We don’t know a lot about the workings of memory in people, but we have devised information storage systems that, when they fail, act a lot like a person with a concussion. Brain science currently classifies memory as short-term (like looking up a phone number and then dialing it) and long-term (like that spectacular Bitterroot sunset in 2001), but what happens when a person sustains a head injury and suffers an episode of amnesia is more like when a computer “crashes.” In a computer system, “short term memory” are things we put in the processor registers and never commit to disk storage at all. In a person, and in a computer, events that happened recently that we intend to remember get put in volatile (meaning it goes away if we lose power) memory, then gets transferred to disk (long-term memory) over a period of a few seconds to minutes, sometimes hours. At the same time, we periodically make a second copy of everything we want to keep, in case something happens to the primary disk.
When we have a brain injury, all the short-term memory gets wiped out–we don’t have any recollection of what we were doing at the moment of injury. If severe enough, we don’t remember anything that happened for several hours before the incident, because a “backup” copy never got made, and we have to rebuild the medium-term memories from existing backups. When a computer disk is physically damaged, we can work around the damaged area and restore the lost data from backup, but need to take the entire disk off-line while this is done. When we first build a computer, we make a “recovery disk” that contains the computer’s identity and the network environment, like a person’s name and the names and images of close family members. When a person has persistent amnesia lasting several hours, it is like this: we may know our name and recognize family members and know their names, but don’t remember what day it is, and, because the “disk” containing our long-term memory is being rebuilt, we can’t store any short-term memory, so the entire time it takes for the pathways to be rebuilt to access the copy of our long-term memory, we don’t remember, either, after the damage is repaired.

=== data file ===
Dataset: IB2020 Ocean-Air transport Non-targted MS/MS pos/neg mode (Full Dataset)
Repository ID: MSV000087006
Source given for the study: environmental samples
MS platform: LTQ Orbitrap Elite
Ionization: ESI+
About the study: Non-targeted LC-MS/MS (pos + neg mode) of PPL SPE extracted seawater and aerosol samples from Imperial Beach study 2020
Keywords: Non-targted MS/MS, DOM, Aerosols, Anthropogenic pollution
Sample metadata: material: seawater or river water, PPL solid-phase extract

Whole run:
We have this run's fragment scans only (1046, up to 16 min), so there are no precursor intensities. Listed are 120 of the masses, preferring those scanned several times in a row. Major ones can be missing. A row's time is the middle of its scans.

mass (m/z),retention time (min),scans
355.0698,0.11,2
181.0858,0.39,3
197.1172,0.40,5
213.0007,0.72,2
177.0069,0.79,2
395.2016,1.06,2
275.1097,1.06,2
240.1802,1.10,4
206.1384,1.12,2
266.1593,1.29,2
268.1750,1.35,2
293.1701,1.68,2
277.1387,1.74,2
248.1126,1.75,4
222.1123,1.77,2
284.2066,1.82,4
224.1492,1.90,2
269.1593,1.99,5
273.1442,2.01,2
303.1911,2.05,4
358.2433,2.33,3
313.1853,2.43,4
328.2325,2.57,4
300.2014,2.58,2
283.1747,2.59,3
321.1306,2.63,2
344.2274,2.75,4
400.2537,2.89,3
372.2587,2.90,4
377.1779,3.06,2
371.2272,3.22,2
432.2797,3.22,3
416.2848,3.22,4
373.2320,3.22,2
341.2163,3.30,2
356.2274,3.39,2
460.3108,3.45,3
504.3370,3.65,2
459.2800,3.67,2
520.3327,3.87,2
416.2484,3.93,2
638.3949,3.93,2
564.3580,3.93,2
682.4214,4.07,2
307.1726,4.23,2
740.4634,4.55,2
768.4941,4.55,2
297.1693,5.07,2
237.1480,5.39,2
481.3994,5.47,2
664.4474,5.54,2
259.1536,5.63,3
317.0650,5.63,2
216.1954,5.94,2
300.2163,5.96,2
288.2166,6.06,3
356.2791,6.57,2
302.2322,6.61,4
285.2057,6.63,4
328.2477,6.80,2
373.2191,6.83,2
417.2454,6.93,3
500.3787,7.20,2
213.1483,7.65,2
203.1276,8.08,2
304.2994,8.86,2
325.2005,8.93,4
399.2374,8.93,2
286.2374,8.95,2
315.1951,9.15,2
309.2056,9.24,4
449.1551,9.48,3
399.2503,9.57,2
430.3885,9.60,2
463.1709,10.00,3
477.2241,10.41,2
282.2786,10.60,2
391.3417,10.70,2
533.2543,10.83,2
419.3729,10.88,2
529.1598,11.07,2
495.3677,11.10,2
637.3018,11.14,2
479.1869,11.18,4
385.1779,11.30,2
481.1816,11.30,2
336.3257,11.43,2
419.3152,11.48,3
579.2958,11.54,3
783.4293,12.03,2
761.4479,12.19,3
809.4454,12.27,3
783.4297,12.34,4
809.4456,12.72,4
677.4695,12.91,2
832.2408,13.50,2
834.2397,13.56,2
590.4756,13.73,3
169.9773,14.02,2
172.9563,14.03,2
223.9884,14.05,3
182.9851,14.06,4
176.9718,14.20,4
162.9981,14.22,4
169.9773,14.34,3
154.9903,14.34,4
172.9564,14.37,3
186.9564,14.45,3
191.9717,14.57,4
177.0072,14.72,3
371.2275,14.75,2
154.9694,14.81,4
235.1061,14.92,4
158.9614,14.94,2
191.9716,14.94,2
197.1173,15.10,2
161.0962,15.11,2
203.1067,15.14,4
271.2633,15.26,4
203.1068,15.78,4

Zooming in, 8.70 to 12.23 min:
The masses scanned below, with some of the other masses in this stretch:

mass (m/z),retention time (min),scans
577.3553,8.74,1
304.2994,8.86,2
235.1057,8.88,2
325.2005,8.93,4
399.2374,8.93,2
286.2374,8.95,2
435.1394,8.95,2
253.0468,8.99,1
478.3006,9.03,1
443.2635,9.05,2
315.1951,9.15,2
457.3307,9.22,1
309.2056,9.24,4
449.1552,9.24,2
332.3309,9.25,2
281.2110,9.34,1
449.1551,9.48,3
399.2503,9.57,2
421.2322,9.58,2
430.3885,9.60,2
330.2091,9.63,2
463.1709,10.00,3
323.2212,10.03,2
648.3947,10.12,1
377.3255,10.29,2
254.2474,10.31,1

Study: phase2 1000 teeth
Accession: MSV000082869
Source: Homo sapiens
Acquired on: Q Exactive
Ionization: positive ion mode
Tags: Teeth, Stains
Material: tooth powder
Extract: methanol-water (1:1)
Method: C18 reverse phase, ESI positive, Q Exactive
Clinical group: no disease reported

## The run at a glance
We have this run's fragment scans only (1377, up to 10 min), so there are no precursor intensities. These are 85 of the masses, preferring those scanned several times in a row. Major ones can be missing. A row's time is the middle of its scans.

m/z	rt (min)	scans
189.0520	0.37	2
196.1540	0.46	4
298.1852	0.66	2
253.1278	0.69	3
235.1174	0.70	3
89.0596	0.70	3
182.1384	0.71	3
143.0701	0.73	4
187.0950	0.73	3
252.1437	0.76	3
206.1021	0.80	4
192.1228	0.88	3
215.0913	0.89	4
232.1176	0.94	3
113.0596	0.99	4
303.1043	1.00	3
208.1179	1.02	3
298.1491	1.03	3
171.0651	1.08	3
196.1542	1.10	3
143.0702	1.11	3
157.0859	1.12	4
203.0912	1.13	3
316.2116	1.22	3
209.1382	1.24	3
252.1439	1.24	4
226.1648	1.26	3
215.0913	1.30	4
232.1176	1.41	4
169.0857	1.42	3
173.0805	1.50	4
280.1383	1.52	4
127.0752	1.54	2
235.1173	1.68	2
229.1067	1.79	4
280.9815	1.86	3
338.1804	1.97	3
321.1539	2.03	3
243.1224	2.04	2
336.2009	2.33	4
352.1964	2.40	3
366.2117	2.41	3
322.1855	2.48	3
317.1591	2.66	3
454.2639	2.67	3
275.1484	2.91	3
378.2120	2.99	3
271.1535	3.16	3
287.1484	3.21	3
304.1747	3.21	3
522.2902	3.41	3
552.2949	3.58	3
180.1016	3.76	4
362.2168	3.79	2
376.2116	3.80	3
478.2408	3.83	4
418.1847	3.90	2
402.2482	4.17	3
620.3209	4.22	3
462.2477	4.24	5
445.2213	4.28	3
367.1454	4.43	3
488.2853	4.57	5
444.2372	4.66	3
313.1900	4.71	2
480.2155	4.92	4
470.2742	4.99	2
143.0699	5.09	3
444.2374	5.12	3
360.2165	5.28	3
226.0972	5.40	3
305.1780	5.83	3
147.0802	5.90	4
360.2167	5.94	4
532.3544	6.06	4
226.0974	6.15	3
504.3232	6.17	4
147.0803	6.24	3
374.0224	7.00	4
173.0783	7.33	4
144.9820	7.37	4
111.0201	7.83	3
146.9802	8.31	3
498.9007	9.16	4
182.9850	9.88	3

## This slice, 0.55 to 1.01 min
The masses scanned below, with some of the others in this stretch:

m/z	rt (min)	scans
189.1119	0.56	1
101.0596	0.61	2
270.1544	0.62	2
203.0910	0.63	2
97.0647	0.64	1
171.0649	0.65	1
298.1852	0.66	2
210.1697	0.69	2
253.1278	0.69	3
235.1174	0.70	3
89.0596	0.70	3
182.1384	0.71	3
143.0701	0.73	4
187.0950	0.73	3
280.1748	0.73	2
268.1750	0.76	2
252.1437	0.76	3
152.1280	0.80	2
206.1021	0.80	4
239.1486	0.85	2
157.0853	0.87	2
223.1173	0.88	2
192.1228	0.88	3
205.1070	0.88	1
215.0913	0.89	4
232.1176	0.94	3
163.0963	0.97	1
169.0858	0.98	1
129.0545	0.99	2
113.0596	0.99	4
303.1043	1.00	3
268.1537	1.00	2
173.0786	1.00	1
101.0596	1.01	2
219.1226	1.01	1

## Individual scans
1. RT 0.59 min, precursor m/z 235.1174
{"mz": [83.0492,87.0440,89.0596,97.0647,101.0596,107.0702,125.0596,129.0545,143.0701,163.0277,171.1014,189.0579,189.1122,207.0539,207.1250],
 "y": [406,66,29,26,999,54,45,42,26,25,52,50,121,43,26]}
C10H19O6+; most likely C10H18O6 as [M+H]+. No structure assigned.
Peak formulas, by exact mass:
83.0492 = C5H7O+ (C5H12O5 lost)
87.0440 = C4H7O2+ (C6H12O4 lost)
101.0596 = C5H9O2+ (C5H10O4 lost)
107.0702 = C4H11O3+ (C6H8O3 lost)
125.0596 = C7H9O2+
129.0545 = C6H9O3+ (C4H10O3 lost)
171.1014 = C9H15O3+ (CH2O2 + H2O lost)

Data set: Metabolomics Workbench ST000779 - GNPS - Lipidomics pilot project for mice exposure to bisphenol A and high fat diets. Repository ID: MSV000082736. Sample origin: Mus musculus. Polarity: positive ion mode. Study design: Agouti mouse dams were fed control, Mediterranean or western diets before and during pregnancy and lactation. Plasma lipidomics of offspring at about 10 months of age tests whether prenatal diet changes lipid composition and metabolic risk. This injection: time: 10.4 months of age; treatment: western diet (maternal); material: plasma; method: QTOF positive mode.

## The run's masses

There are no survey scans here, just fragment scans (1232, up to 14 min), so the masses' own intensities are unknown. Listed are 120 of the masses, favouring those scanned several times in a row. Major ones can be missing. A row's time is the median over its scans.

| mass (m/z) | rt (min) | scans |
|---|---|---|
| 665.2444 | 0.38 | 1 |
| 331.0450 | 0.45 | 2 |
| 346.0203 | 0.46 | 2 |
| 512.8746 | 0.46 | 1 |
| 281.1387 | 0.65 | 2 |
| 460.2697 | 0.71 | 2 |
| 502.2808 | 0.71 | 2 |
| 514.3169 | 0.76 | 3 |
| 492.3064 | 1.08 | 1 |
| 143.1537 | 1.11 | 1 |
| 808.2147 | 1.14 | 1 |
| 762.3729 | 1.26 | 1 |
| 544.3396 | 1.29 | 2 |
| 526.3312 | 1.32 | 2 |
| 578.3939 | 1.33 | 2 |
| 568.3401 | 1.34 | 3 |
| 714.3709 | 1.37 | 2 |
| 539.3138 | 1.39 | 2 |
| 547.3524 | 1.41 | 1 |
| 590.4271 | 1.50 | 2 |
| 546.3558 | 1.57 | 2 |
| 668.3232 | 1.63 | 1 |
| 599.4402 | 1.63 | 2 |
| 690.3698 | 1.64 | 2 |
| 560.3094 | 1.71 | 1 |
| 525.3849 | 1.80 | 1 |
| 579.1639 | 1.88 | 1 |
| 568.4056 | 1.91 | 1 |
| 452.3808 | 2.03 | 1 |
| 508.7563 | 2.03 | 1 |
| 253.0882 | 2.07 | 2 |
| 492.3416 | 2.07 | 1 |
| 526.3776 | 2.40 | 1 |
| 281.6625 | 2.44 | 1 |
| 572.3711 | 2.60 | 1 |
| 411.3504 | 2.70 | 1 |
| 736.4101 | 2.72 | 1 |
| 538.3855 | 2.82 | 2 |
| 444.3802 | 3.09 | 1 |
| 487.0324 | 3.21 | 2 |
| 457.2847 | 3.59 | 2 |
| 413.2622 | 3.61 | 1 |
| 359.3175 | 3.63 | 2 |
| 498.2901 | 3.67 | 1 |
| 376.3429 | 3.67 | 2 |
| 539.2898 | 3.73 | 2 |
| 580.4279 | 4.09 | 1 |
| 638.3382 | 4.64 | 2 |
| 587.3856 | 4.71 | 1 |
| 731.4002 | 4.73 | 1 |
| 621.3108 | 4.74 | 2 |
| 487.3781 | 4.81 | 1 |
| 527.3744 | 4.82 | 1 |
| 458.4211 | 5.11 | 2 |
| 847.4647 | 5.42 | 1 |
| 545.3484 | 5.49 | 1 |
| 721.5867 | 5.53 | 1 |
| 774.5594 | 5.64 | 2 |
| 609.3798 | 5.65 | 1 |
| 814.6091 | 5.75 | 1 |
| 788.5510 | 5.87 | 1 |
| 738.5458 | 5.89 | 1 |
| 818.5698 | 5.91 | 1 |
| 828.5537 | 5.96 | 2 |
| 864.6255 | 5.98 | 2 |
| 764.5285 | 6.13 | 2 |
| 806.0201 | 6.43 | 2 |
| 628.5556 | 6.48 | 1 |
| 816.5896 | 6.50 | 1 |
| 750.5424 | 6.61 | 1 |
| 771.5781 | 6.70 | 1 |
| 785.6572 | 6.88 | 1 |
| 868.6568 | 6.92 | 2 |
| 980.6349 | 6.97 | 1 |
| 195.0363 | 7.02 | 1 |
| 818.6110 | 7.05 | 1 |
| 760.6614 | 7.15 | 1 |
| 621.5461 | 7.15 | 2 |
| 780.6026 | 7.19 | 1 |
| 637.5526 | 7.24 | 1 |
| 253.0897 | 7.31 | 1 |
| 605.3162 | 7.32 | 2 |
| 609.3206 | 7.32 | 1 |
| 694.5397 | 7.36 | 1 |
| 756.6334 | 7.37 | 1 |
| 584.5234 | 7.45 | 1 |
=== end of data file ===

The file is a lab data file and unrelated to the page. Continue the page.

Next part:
Judy was lucky that she apparently didn’t have any internal bleeding, because that can block recovery of memories and functions for a long time, if not permanently, but she has not retained nor can she recover the memories from a few hours before the accident until we put ice on her head about eight hours afterward to reduce swelling and allow some short term memories to be saved and older memories to be recovered.
The next test will be, after she has recovered fully (I’ve said this will be after my external bruises, corresponding to her internal bruises, have faded completely), to resume riding. Even though she has no memory of the accident, there seems to be a deeper, physical memory not consciously accessible, and she might have some anxiety that can’t be rationalized. Time will tell. But, we have enjoyed traveling by bicycle so much that we should be able to overcome any such fears. Though, when I went for a ride by myself today, I was extra-cautious about muddy areas and areas of loose gravel. Two-wheeled vehicles are light, efficient, and highly maneuverable, but they are much more susceptible to irregular surfaces and local friction than 4-wheel vehicles.